Monday, August 24, 2009

Some questions about quantum control

I am struggling my way through trying to figure out what quantum control is really about and how quantum it is. On the plane to Toronto I read some of the book by Shapiro and Brumer. A few questions I have include:

When can quantum control be semi-classical?

Why is it possible to perform quantum control in condensed
phase systems at room temperature?

How much decoherence is needed to destroy it?

The basic idea of quantum control is to use multiple coherent laser pulses to create an initial state which is a coherent superposition of several quantum states. This state then evolves in a manner where the final products (branching ratios) depend on the relative phase and amplitude of the initial laser pulses.

One example is the Tannor-Rice scheme for the reaction
A+BC -> AB + C
which is shown in the figure below.

By the Franck-Condon principle absorption of a photon by the system in the electronic and vibrational ground state will produce a Gaussian vibrational wavepacket in the excited electronic state.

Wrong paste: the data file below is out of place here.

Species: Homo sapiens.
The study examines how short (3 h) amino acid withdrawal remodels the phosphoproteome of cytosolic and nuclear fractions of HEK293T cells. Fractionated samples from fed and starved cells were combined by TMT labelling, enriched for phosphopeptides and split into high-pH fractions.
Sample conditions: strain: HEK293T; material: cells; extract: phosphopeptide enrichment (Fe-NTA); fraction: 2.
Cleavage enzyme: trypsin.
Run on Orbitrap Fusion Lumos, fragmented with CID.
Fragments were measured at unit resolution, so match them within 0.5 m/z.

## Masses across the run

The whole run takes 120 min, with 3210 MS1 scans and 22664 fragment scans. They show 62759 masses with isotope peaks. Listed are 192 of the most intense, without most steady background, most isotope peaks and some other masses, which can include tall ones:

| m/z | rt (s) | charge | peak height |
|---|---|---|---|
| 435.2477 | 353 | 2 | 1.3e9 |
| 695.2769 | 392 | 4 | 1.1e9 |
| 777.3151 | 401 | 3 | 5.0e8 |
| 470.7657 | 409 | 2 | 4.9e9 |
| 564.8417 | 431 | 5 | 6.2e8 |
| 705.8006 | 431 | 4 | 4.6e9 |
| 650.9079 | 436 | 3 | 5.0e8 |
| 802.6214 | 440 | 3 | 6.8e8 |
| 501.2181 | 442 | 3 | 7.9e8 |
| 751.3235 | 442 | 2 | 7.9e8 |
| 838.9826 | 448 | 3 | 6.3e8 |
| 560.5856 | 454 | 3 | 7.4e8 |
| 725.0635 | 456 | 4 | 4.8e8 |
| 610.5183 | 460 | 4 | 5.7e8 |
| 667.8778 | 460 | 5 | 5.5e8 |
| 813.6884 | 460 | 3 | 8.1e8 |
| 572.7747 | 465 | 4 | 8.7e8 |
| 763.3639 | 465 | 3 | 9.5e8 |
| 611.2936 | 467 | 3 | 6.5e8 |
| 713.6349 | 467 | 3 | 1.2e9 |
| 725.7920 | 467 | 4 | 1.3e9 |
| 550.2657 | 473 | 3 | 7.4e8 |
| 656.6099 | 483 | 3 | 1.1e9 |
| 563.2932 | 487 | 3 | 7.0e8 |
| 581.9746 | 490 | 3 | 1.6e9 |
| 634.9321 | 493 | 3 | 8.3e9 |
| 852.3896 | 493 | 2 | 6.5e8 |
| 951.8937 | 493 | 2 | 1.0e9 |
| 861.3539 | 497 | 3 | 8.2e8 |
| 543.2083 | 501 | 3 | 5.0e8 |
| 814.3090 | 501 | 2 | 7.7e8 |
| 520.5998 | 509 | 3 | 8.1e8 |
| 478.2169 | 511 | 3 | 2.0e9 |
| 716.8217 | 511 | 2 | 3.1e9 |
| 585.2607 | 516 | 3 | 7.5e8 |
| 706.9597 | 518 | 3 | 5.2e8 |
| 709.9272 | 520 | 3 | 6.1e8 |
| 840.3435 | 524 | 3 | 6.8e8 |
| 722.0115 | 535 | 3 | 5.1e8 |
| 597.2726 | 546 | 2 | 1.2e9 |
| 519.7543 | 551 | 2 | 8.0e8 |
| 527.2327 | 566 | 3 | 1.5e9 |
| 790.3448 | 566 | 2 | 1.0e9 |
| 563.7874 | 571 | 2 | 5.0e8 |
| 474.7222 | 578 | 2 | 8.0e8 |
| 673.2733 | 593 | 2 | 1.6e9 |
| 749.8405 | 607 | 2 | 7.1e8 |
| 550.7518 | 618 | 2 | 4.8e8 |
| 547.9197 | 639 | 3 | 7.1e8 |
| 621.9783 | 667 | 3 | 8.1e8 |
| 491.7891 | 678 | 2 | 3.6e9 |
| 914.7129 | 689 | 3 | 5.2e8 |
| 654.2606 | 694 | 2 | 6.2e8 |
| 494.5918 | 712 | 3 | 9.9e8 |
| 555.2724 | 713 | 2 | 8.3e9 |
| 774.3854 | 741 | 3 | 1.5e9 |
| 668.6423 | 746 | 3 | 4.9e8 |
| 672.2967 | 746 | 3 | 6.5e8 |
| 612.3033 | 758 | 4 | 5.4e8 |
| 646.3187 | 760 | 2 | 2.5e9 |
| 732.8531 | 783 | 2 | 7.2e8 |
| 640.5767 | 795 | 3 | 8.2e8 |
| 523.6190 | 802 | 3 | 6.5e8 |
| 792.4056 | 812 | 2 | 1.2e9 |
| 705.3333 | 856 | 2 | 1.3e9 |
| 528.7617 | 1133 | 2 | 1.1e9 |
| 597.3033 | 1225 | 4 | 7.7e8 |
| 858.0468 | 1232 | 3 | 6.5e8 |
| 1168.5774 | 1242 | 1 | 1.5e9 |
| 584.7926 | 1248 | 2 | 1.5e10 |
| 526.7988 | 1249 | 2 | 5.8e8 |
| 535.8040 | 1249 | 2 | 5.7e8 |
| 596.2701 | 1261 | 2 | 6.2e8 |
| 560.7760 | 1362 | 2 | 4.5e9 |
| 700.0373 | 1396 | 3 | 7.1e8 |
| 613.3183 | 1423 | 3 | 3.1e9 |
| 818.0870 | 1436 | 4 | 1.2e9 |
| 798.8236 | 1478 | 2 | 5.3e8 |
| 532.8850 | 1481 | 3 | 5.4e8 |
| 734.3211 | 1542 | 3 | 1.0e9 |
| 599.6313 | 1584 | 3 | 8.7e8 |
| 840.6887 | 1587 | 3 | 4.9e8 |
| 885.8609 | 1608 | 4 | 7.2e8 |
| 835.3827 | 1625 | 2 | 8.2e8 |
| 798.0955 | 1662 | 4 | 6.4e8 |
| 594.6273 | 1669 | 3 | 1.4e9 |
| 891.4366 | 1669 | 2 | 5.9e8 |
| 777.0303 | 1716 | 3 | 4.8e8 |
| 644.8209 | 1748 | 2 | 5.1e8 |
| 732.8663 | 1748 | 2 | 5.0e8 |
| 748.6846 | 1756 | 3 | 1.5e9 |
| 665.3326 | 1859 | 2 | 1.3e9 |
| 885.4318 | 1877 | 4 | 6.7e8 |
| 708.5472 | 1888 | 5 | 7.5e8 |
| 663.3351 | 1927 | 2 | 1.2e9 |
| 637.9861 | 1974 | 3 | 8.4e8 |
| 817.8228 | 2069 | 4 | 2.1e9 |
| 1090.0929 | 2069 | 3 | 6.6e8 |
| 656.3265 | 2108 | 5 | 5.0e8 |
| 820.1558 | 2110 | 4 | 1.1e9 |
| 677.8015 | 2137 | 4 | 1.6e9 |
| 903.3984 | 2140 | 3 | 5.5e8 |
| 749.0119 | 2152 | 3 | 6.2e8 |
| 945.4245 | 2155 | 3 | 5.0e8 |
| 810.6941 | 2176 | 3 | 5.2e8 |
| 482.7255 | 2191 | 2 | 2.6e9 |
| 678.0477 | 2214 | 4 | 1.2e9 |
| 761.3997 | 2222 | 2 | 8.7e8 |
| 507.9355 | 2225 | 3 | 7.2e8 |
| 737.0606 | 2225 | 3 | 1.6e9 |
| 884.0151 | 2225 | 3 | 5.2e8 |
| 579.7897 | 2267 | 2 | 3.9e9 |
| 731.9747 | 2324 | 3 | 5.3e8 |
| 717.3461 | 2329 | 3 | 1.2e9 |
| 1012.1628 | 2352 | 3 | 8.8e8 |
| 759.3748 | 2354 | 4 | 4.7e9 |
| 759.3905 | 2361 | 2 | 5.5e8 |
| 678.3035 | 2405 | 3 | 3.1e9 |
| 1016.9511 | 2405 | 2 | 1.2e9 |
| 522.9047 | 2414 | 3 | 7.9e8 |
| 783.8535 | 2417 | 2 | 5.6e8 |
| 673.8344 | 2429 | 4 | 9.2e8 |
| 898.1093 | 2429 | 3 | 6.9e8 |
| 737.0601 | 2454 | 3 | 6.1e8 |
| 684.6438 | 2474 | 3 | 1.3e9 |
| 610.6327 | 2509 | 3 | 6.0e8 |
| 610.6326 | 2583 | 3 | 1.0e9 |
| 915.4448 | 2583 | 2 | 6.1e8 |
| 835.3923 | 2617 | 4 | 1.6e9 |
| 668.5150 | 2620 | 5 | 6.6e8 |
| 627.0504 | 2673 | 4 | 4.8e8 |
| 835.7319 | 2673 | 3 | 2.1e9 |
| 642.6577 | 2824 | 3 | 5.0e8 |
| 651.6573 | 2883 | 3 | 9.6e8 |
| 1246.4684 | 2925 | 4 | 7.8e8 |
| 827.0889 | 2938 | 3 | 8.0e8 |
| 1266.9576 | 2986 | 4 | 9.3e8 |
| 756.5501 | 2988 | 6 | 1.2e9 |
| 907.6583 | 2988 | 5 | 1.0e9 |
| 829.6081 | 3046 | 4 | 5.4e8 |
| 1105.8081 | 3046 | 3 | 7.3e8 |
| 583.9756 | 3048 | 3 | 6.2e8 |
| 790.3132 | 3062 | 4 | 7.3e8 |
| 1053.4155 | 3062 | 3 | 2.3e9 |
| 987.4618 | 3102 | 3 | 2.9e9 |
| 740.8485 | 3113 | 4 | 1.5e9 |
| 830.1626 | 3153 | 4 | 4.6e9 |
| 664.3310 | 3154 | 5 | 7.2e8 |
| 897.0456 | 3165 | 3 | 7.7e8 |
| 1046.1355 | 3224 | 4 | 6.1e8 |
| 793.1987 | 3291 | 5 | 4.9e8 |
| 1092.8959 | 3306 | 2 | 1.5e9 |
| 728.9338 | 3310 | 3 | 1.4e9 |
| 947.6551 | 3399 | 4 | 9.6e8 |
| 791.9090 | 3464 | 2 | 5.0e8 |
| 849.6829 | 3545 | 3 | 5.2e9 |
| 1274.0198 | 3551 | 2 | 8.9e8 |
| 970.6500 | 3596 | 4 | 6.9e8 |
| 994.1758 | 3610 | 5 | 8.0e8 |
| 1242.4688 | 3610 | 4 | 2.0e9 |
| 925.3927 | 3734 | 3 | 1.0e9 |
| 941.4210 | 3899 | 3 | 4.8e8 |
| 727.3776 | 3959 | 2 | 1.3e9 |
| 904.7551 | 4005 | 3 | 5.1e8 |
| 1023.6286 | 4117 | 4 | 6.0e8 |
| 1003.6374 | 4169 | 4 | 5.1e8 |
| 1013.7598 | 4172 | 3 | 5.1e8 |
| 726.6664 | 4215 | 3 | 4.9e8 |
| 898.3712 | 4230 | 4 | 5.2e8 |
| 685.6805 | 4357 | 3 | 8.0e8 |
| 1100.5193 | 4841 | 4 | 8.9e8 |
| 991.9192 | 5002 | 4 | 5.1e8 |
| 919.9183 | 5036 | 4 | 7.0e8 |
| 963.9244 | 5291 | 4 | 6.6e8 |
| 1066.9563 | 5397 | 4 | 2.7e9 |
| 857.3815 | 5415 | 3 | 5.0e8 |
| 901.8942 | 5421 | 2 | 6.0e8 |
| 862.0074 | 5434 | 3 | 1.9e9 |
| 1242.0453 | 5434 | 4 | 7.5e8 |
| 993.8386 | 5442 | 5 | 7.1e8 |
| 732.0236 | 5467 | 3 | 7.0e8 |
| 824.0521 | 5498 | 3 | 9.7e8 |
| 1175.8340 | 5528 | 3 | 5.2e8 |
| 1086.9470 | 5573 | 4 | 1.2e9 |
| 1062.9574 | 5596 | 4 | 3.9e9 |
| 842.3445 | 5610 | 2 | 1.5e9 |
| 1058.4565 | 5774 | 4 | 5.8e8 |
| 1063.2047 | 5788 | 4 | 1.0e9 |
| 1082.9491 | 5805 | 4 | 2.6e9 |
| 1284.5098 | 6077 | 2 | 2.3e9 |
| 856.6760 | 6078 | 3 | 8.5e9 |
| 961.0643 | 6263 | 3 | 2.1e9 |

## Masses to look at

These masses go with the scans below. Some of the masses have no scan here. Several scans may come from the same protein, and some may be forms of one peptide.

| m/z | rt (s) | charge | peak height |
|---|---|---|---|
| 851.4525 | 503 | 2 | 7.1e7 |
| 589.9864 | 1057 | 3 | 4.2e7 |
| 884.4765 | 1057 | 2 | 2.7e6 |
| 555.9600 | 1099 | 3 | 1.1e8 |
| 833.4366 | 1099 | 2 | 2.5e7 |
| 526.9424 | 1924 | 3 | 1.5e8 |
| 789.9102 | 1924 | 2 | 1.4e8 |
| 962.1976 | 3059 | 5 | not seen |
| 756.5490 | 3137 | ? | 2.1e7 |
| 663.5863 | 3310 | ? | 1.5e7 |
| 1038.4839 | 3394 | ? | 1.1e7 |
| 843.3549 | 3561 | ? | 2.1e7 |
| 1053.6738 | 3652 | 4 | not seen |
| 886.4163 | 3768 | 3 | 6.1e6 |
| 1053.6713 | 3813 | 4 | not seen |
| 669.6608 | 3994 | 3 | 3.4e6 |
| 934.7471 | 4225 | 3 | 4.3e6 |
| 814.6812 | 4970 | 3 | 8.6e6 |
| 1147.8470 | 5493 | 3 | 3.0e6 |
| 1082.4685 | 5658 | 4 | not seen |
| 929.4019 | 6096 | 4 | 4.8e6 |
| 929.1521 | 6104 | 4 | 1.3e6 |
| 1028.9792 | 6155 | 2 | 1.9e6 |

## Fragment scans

However, if one applies the relevant pulse sequence one can produce an excited state which has a vibrational wave packet with a net momemtum to the left or the right.

A similar issue arises with photo-isomerisation. Usually this occurs via a conical intersection between two potential energy surfaces.
One should be able to enhance the photo-isomerisation yield by producing an excited state in which the vibrational wave packet is a coherent state with a momemtum pointing towards the conical intersection.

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